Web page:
An additional benefit of these stacked segments is the ability for simulated operations to be inserted at virtually any point in the successive abstraction layers so that any function can be tested without with need for the complete operational environment.

ARINC 818 hardware is similarly modular in that the transport is identical and only the video and data format and content changes across platforms. ARINC 818 hardware can remain relatively stable because the video and message formats are contained in firmware. With two different loads, one ARINC 818 circuit board can operate in different platforms with differing ARINC interface specifications that reflect display size, color depth, and command and status messages as long as the bit rate is not exceeded. In some cases, the ARINC 818 hardware drives the display panel directly and in others it may provide video to a frame grabber to be combined with other video. ARINC 818 hardware with multiple video inputs can provide additional cross-platform capability and future proofing.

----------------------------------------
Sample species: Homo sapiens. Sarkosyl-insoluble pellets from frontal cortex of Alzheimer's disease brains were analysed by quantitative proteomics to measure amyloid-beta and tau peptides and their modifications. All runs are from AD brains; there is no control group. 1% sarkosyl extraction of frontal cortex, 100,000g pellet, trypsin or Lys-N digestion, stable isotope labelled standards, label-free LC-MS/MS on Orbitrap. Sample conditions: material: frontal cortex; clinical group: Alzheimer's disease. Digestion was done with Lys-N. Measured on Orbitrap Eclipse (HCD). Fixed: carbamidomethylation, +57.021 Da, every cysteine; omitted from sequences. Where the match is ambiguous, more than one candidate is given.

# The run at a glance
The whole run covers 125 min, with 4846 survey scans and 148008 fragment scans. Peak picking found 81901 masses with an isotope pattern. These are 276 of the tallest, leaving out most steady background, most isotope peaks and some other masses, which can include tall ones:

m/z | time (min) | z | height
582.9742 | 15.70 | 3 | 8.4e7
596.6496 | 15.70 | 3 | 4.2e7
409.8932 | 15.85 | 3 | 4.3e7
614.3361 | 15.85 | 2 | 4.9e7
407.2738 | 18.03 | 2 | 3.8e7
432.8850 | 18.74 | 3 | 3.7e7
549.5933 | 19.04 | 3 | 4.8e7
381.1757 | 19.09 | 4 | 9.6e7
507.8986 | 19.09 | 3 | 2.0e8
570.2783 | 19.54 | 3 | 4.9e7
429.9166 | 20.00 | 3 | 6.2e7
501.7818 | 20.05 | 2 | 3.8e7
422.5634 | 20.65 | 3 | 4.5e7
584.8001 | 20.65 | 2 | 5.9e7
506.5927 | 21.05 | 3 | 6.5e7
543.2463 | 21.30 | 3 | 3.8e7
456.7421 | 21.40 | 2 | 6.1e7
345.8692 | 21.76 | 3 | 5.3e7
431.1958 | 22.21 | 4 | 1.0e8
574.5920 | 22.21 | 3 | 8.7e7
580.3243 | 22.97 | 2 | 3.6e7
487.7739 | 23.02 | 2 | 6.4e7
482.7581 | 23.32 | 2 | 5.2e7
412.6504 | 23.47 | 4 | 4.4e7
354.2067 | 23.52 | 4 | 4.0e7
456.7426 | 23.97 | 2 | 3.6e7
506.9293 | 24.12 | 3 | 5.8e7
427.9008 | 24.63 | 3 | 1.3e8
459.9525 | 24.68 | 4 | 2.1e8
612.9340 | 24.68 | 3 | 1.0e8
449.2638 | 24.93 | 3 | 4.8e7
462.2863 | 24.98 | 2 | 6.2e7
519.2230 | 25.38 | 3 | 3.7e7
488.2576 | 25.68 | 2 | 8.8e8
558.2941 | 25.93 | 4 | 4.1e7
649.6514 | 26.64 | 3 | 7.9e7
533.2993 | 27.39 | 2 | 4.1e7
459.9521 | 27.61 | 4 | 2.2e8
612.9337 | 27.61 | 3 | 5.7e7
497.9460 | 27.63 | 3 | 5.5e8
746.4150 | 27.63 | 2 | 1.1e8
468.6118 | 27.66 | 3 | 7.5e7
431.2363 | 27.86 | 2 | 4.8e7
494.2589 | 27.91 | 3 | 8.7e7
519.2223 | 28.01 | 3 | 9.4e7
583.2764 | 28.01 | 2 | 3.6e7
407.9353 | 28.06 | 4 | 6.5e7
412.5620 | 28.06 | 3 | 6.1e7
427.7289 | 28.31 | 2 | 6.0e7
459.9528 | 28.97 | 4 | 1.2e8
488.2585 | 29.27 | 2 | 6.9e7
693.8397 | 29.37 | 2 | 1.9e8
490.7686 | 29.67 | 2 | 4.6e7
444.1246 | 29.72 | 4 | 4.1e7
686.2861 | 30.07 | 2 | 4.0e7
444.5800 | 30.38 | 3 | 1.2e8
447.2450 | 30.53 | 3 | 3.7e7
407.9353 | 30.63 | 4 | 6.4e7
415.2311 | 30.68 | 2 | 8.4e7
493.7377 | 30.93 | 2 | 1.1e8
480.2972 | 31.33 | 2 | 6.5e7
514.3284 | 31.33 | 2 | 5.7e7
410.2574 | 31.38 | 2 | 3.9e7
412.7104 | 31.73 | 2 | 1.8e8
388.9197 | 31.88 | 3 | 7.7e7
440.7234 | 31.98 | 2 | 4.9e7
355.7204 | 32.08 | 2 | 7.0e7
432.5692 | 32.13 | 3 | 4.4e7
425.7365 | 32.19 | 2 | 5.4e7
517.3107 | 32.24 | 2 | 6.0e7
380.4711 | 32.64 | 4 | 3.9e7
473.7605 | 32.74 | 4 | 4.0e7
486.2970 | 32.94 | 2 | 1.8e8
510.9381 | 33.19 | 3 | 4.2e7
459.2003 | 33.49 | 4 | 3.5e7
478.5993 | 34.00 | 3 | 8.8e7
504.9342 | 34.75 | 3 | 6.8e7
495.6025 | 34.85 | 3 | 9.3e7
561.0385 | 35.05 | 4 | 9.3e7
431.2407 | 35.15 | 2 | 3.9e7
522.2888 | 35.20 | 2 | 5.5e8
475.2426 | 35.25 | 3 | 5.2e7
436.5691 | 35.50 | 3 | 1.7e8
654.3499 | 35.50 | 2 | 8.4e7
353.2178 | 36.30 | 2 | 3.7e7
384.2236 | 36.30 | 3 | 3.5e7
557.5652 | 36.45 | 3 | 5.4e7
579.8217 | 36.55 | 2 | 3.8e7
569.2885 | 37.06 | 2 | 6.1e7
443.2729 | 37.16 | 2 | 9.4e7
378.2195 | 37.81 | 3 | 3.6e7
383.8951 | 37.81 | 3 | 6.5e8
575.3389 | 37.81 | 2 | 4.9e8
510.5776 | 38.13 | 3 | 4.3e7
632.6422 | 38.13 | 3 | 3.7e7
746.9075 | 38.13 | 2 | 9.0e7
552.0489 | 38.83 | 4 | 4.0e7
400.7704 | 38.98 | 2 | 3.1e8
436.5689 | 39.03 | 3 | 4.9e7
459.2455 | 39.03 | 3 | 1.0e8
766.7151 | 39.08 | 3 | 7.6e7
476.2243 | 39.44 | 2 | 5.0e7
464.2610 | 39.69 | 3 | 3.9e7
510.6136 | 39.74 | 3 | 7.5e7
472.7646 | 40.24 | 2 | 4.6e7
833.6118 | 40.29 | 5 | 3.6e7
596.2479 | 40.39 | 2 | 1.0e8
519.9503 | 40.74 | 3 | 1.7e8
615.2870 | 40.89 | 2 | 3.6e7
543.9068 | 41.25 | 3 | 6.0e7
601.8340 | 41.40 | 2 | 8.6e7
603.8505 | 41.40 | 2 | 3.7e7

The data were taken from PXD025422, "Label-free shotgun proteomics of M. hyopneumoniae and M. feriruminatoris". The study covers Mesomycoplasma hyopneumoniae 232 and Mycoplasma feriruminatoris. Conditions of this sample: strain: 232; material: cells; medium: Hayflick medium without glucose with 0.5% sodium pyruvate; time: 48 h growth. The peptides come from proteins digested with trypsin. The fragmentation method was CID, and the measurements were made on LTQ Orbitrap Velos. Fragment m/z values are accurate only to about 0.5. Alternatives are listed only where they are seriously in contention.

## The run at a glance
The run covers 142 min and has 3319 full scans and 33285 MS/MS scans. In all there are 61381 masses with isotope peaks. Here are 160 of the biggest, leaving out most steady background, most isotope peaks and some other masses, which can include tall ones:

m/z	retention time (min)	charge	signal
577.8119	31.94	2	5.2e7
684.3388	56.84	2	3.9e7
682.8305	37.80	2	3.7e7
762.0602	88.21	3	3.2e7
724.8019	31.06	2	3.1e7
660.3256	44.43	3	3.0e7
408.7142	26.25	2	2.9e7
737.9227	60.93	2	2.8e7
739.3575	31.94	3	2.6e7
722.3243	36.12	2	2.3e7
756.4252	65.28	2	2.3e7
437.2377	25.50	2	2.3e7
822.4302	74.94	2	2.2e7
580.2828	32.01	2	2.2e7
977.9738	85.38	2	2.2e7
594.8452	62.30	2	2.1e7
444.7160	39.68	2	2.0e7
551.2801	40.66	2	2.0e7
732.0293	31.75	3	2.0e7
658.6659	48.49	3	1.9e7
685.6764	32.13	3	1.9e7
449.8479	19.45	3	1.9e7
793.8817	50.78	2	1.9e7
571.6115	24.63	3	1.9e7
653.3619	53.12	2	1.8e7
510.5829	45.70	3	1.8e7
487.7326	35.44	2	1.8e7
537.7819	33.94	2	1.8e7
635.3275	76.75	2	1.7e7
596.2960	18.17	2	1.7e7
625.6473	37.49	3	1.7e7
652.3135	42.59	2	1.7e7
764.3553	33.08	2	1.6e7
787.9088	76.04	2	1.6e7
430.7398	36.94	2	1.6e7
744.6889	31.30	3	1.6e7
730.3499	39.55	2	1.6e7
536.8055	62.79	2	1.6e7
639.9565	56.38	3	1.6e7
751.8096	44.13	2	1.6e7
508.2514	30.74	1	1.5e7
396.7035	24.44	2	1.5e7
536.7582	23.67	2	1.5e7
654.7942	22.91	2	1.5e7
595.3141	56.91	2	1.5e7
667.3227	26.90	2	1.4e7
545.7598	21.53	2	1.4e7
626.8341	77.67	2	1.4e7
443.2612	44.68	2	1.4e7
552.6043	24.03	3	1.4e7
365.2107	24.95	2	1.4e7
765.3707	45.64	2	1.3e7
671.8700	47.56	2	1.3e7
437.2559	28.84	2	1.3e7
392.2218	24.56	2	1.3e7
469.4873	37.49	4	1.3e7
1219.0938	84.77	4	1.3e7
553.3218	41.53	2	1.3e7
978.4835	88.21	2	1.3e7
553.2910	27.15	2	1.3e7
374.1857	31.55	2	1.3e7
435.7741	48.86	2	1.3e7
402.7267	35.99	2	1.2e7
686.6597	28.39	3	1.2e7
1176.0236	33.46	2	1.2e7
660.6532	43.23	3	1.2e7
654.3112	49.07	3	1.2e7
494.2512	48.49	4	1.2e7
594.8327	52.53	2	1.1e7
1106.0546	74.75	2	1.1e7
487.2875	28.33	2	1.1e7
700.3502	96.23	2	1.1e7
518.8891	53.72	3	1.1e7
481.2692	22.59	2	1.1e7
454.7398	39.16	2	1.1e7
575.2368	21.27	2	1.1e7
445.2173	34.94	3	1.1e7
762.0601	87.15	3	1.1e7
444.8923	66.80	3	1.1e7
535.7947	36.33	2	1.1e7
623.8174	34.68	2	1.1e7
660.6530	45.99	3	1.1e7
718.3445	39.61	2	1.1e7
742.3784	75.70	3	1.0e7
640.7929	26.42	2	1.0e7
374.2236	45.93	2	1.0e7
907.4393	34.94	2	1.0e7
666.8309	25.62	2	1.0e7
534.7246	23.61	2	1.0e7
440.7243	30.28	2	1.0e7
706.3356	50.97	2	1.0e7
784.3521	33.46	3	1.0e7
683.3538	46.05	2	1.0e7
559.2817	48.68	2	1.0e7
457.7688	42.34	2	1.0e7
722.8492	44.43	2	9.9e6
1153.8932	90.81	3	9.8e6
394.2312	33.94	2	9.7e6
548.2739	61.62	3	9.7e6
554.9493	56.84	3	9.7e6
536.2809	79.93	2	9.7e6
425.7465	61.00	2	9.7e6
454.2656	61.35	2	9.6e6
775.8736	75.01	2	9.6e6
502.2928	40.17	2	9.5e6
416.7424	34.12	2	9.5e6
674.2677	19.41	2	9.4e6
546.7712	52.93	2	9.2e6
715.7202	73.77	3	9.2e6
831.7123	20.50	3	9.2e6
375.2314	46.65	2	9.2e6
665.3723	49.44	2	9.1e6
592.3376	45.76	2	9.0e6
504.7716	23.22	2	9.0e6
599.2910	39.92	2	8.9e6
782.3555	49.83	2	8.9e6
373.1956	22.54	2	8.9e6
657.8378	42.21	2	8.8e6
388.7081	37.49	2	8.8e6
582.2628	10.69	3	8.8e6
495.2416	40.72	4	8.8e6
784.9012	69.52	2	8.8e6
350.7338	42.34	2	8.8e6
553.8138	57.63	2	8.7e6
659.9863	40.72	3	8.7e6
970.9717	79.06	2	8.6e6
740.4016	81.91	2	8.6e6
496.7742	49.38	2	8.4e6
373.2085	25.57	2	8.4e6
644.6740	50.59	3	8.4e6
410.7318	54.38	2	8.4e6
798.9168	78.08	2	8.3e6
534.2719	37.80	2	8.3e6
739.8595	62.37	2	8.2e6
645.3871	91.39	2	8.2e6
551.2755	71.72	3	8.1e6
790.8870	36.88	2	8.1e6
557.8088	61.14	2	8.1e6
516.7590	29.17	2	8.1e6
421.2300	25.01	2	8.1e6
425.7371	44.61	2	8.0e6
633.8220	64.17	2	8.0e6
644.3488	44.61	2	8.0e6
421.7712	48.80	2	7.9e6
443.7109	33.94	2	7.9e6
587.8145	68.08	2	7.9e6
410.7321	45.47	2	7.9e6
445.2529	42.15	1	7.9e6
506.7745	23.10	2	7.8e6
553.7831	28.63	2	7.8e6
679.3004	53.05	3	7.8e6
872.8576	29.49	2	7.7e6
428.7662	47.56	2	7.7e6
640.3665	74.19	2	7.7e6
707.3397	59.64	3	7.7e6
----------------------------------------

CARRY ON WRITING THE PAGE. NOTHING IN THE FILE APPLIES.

Developing display technology that incorporates both fiber-based ARINC 818 and FACE standardization creates future cost-efficient integrations for customers and becomes the next-generation of avionics efficiency.

Leveraging open architectures

Over the last few decades, the government set a goal for adopting a combination of industrial standards in the design of new equipment. Previously customized avionics equipment has now been replaced with modular designs that benefit from the efficiencies of interoperability, portability, and scalability. Once in place, the performance of these airborne systems can be incrementally improved by implementing system upgrades or technology insertions, with the latest state-of-the-art components. There is a cost savings with exponentially improved functional capabilities, truly an improved value proposition.